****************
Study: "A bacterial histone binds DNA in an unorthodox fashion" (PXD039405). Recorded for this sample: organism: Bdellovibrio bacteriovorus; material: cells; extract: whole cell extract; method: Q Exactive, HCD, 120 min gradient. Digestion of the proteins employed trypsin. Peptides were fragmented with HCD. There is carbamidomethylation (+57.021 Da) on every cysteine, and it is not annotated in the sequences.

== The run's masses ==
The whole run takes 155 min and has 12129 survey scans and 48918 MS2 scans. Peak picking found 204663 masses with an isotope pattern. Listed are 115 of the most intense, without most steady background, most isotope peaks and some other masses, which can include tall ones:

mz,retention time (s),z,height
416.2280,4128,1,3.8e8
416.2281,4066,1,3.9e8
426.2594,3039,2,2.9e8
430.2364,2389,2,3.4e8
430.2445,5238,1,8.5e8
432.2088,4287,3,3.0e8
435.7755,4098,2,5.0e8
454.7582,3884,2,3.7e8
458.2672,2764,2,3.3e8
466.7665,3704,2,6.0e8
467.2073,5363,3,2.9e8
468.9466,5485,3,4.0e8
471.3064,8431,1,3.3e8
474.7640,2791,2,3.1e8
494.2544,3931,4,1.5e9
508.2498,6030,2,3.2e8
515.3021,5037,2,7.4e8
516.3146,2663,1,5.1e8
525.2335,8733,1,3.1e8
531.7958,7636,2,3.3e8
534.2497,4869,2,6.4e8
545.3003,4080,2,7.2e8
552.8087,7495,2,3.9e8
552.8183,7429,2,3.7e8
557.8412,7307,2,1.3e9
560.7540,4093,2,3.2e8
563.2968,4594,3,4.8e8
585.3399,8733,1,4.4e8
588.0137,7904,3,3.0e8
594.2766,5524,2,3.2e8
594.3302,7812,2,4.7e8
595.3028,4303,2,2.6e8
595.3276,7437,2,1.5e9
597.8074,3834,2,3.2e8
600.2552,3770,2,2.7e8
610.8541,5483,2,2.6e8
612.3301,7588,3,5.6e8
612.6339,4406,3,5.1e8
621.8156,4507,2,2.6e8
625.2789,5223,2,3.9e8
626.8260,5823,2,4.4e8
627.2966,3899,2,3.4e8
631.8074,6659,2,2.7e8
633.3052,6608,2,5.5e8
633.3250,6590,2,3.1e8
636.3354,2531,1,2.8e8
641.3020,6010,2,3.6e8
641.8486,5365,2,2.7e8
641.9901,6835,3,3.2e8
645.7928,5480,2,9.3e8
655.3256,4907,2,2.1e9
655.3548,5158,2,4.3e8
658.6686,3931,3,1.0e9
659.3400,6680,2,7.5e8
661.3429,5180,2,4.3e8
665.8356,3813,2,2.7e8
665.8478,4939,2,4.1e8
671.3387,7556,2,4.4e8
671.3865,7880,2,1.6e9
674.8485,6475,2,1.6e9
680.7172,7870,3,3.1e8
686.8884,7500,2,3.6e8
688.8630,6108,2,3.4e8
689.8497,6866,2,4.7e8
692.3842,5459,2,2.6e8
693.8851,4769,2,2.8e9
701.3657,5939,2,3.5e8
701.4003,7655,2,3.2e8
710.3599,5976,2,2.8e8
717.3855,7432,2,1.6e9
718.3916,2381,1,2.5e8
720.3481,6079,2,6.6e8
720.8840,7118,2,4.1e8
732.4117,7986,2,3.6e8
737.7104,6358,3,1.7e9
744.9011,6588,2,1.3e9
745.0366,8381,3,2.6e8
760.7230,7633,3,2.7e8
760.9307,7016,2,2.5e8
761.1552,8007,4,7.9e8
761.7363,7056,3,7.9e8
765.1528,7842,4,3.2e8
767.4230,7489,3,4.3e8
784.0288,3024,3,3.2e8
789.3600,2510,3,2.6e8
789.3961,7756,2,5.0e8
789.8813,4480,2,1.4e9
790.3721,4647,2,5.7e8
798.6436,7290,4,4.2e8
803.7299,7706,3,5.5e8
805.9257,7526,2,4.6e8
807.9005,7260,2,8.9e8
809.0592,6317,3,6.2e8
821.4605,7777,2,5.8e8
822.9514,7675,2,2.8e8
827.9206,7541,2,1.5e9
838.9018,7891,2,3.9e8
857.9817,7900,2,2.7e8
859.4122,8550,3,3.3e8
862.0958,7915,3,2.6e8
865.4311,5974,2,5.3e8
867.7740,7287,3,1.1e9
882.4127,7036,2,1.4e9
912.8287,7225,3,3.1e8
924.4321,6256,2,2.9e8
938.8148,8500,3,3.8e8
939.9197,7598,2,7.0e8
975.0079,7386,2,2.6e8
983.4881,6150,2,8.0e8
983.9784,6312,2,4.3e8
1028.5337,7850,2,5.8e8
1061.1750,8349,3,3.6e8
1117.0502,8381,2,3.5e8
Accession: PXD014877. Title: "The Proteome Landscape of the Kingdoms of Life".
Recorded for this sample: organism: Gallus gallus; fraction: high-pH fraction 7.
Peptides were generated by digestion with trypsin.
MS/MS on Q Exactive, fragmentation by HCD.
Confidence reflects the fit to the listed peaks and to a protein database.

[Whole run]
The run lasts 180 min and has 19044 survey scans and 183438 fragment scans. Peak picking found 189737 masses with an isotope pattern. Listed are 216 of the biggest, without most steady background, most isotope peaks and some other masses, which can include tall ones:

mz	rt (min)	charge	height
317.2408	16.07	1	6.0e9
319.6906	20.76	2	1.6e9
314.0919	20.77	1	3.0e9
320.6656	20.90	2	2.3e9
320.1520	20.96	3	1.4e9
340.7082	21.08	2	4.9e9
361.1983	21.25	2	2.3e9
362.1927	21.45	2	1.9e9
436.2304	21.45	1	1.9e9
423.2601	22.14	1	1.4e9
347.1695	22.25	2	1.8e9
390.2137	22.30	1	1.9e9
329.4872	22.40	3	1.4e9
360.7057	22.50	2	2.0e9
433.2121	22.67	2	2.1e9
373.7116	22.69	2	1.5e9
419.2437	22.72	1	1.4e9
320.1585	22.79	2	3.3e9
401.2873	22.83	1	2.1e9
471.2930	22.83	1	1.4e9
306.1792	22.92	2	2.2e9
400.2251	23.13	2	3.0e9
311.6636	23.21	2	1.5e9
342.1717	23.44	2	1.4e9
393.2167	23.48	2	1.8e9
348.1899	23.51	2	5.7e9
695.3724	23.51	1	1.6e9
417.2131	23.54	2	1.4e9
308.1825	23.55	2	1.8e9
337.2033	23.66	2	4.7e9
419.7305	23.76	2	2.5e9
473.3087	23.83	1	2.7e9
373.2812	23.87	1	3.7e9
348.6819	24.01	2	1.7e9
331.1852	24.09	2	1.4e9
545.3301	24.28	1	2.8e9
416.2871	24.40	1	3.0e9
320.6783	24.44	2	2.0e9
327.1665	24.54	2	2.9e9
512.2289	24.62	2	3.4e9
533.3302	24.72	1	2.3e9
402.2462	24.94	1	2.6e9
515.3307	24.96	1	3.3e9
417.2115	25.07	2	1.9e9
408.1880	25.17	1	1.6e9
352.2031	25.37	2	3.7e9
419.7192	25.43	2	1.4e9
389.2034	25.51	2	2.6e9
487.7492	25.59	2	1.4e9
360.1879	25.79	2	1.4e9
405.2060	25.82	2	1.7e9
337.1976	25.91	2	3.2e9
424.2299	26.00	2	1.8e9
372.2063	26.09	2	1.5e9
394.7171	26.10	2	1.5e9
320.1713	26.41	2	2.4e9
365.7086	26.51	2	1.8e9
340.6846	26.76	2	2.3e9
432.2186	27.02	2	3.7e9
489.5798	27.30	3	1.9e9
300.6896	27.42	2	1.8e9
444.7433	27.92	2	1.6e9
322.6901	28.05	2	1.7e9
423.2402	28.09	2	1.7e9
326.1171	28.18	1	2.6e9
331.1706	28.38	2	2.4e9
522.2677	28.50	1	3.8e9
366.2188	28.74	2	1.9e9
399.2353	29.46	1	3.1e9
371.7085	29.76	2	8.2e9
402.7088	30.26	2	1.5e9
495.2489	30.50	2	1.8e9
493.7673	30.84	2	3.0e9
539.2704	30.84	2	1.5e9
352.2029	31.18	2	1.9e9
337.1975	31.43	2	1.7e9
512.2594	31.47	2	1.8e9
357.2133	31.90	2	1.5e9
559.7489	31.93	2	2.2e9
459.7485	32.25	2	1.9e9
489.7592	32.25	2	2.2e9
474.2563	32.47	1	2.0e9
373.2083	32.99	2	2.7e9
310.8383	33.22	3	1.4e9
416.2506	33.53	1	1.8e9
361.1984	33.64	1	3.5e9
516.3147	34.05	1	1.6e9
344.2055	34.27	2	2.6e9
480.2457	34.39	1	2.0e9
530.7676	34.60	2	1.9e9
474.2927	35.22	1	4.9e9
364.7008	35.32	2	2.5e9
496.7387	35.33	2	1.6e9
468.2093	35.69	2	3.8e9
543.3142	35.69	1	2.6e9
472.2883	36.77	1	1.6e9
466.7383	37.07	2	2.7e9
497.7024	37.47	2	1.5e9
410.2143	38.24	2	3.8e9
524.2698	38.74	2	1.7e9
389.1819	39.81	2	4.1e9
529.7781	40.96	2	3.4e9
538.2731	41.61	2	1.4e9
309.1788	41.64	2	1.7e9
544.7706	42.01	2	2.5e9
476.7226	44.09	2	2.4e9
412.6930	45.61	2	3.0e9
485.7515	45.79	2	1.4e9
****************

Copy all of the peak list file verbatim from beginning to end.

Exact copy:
Study: "A bacterial histone binds DNA in an unorthodox fashion" (PXD039405). Recorded for this sample: organism: Bdellovibrio bacteriovorus; material: cells; extract: whole cell extract; method: Q Exactive, HCD, 120 min gradient. Digestion of the proteins employed trypsin. Peptides were fragmented with HCD. There is carbamidomethylation (+57.021 Da) on every cysteine, and it is not annotated in the sequences.

== The run's masses ==
The whole run takes 155 min and has 12129 survey scans and 48918 MS2 scans. Peak picking found 204663 masses with an isotope pattern. Listed are 115 of the most intense, without most steady background, most isotope peaks and some other masses, which can include tall ones:

mz,retention time (s),z,height
416.2280,4128,1,3.8e8
416.2281,4066,1,3.9e8
426.2594,3039,2,2.9e8
430.2364,2389,2,3.4e8
430.2445,5238,1,8.5e8
432.2088,4287,3,3.0e8
435.7755,4098,2,5.0e8
454.7582,3884,2,3.7e8
458.2672,2764,2,3.3e8
466.7665,3704,2,6.0e8
467.2073,5363,3,2.9e8
468.9466,5485,3,4.0e8
471.3064,8431,1,3.3e8
474.7640,2791,2,3.1e8
494.2544,3931,4,1.5e9
508.2498,6030,2,3.2e8
515.3021,5037,2,7.4e8
516.3146,2663,1,5.1e8
525.2335,8733,1,3.1e8
531.7958,7636,2,3.3e8
534.2497,4869,2,6.4e8
545.3003,4080,2,7.2e8
552.8087,7495,2,3.9e8
552.8183,7429,2,3.7e8
557.8412,7307,2,1.3e9
560.7540,4093,2,3.2e8
563.2968,4594,3,4.8e8
585.3399,8733,1,4.4e8
588.0137,7904,3,3.0e8
594.2766,5524,2,3.2e8
594.3302,7812,2,4.7e8
595.3028,4303,2,2.6e8
595.3276,7437,2,1.5e9
597.8074,3834,2,3.2e8
600.2552,3770,2,2.7e8
610.8541,5483,2,2.6e8
612.3301,7588,3,5.6e8
612.6339,4406,3,5.1e8
621.8156,4507,2,2.6e8
625.2789,5223,2,3.9e8
626.8260,5823,2,4.4e8
627.2966,3899,2,3.4e8
631.8074,6659,2,2.7e8
633.3052,6608,2,5.5e8
633.3250,6590,2,3.1e8
636.3354,2531,1,2.8e8
641.3020,6010,2,3.6e8
641.8486,5365,2,2.7e8
641.9901,6835,3,3.2e8
645.7928,5480,2,9.3e8
655.3256,4907,2,2.1e9
655.3548,5158,2,4.3e8
658.6686,3931,3,1.0e9
659.3400,6680,2,7.5e8
661.3429,5180,2,4.3e8
665.8356,3813,2,2.7e8
665.8478,4939,2,4.1e8
671.3387,7556,2,4.4e8
671.3865,7880,2,1.6e9
674.8485,6475,2,1.6e9
680.7172,7870,3,3.1e8
686.8884,7500,2,3.6e8
688.8630,6108,2,3.4e8
689.8497,6866,2,4.7e8
692.3842,5459,2,2.6e8
693.8851,4769,2,2.8e9
701.3657,5939,2,3.5e8
701.4003,7655,2,3.2e8
710.3599,5976,2,2.8e8
717.3855,7432,2,1.6e9
718.3916,2381,1,2.5e8
720.3481,6079,2,6.6e8
720.8840,7118,2,4.1e8
732.4117,7986,2,3.6e8
737.7104,6358,3,1.7e9
744.9011,6588,2,1.3e9
745.0366,8381,3,2.6e8
760.7230,7633,3,2.7e8
760.9307,7016,2,2.5e8
761.1552,8007,4,7.9e8
761.7363,7056,3,7.9e8
765.1528,7842,4,3.2e8
767.4230,7489,3,4.3e8
784.0288,3024,3,3.2e8
789.3600,2510,3,2.6e8
789.3961,7756,2,5.0e8
789.8813,4480,2,1.4e9
790.3721,4647,2,5.7e8
798.6436,7290,4,4.2e8
803.7299,7706,3,5.5e8
805.9257,7526,2,4.6e8
807.9005,7260,2,8.9e8
809.0592,6317,3,6.2e8
821.4605,7777,2,5.8e8
822.9514,7675,2,2.8e8
827.9206,7541,2,1.5e9
838.9018,7891,2,3.9e8
857.9817,7900,2,2.7e8
859.4122,8550,3,3.3e8
862.0958,7915,3,2.6e8
865.4311,5974,2,5.3e8
867.7740,7287,3,1.1e9
882.4127,7036,2,1.4e9
912.8287,7225,3,3.1e8
924.4321,6256,2,2.9e8
938.8148,8500,3,3.8e8
939.9197,7598,2,7.0e8
975.0079,7386,2,2.6e8
983.4881,6150,2,8.0e8
983.9784,6312,2,4.3e8
1028.5337,7850,2,5.8e8
1061.1750,8349,3,3.6e8
1117.0502,8381,2,3.5e8
Accession: PXD014877. Title: "The Proteome Landscape of the Kingdoms of Life".
Recorded for this sample: organism: Gallus gallus; fraction: high-pH fraction 7.
Peptides were generated by digestion with trypsin.
MS/MS on Q Exactive, fragmentation by HCD.
Confidence reflects the fit to the listed peaks and to a protein database.

[Whole run]
The run lasts 180 min and has 19044 survey scans and 183438 fragment scans. Peak picking found 189737 masses with an isotope pattern. Listed are 216 of the biggest, without most steady background, most isotope peaks and some other masses, which can include tall ones:

mz	rt (min)	charge	height
317.2408	16.07	1	6.0e9
319.6906	20.76	2	1.6e9
314.0919	20.77	1	3.0e9
320.6656	20.90	2	2.3e9
320.1520	20.96	3	1.4e9
340.7082	21.08	2	4.9e9
361.1983	21.25	2	2.3e9
362.1927	21.45	2	1.9e9
436.2304	21.45	1	1.9e9
423.2601	22.14	1	1.4e9
347.1695	22.25	2	1.8e9
390.2137	22.30	1	1.9e9
329.4872	22.40	3	1.4e9
360.7057	22.50	2	2.0e9
433.2121	22.67	2	2.1e9
373.7116	22.69	2	1.5e9
419.2437	22.72	1	1.4e9
320.1585	22.79	2	3.3e9
401.2873	22.83	1	2.1e9
471.2930	22.83	1	1.4e9
306.1792	22.92	2	2.2e9
400.2251	23.13	2	3.0e9
311.6636	23.21	2	1.5e9
342.1717	23.44	2	1.4e9
393.2167	23.48	2	1.8e9
348.1899	23.51	2	5.7e9
695.3724	23.51	1	1.6e9
417.2131	23.54	2	1.4e9
308.1825	23.55	2	1.8e9
337.2033	23.66	2	4.7e9
419.7305	23.76	2	2.5e9
473.3087	23.83	1	2.7e9
373.2812	23.87	1	3.7e9
348.6819	24.01	2	1.7e9
331.1852	24.09	2	1.4e9
545.3301	24.28	1	2.8e9
416.2871	24.40	1	3.0e9
320.6783	24.44	2	2.0e9
327.1665	24.54	2	2.9e9
512.2289	24.62	2	3.4e9
533.3302	24.72	1	2.3e9
402.2462	24.94	1	2.6e9
515.3307	24.96	1	3.3e9
417.2115	25.07	2	1.9e9
408.1880	25.17	1	1.6e9
352.2031	25.37	2	3.7e9
419.7192	25.43	2	1.4e9
389.2034	25.51	2	2.6e9
487.7492	25.59	2	1.4e9
360.1879	25.79	2	1.4e9
405.2060	25.82	2	1.7e9
337.1976	25.91	2	3.2e9
424.2299	26.00	2	1.8e9
372.2063	26.09	2	1.5e9
394.7171	26.10	2	1.5e9
320.1713	26.41	2	2.4e9
365.7086	26.51	2	1.8e9
340.6846	26.76	2	2.3e9
432.2186	27.02	2	3.7e9
489.5798	27.30	3	1.9e9
300.6896	27.42	2	1.8e9
444.7433	27.92	2	1.6e9
322.6901	28.05	2	1.7e9
423.2402	28.09	2	1.7e9
326.1171	28.18	1	2.6e9
331.1706	28.38	2	2.4e9
522.2677	28.50	1	3.8e9
366.2188	28.74	2	1.9e9
399.2353	29.46	1	3.1e9
371.7085	29.76	2	8.2e9
402.7088	30.26	2	1.5e9
495.2489	30.50	2	1.8e9
493.7673	30.84	2	3.0e9
539.2704	30.84	2	1.5e9
352.2029	31.18	2	1.9e9
337.1975	31.43	2	1.7e9
512.2594	31.47	2	1.8e9
357.2133	31.90	2	1.5e9
559.7489	31.93	2	2.2e9
459.7485	32.25	2	1.9e9
489.7592	32.25	2	2.2e9
474.2563	32.47	1	2.0e9
373.2083	32.99	2	2.7e9
310.8383	33.22	3	1.4e9
416.2506	33.53	1	1.8e9
361.1984	33.64	1	3.5e9
516.3147	34.05	1	1.6e9
344.2055	34.27	2	2.6e9
480.2457	34.39	1	2.0e9
530.7676	34.60	2	1.9e9
474.2927	35.22	1	4.9e9
364.7008	35.32	2	2.5e9
496.7387	35.33	2	1.6e9
468.2093	35.69	2	3.8e9
543.3142	35.69	1	2.6e9
472.2883	36.77	1	1.6e9
466.7383	37.07	2	2.7e9
497.7024	37.47	2	1.5e9
410.2143	38.24	2	3.8e9
524.2698	38.74	2	1.7e9
389.1819	39.81	2	4.1e9
529.7781	40.96	2	3.4e9
538.2731	41.61	2	1.4e9
309.1788	41.64	2	1.7e9
544.7706	42.01	2	2.5e9
476.7226	44.09	2	2.4e9
412.6930	45.61	2	3.0e9
485.7515	45.79	2	1.4e9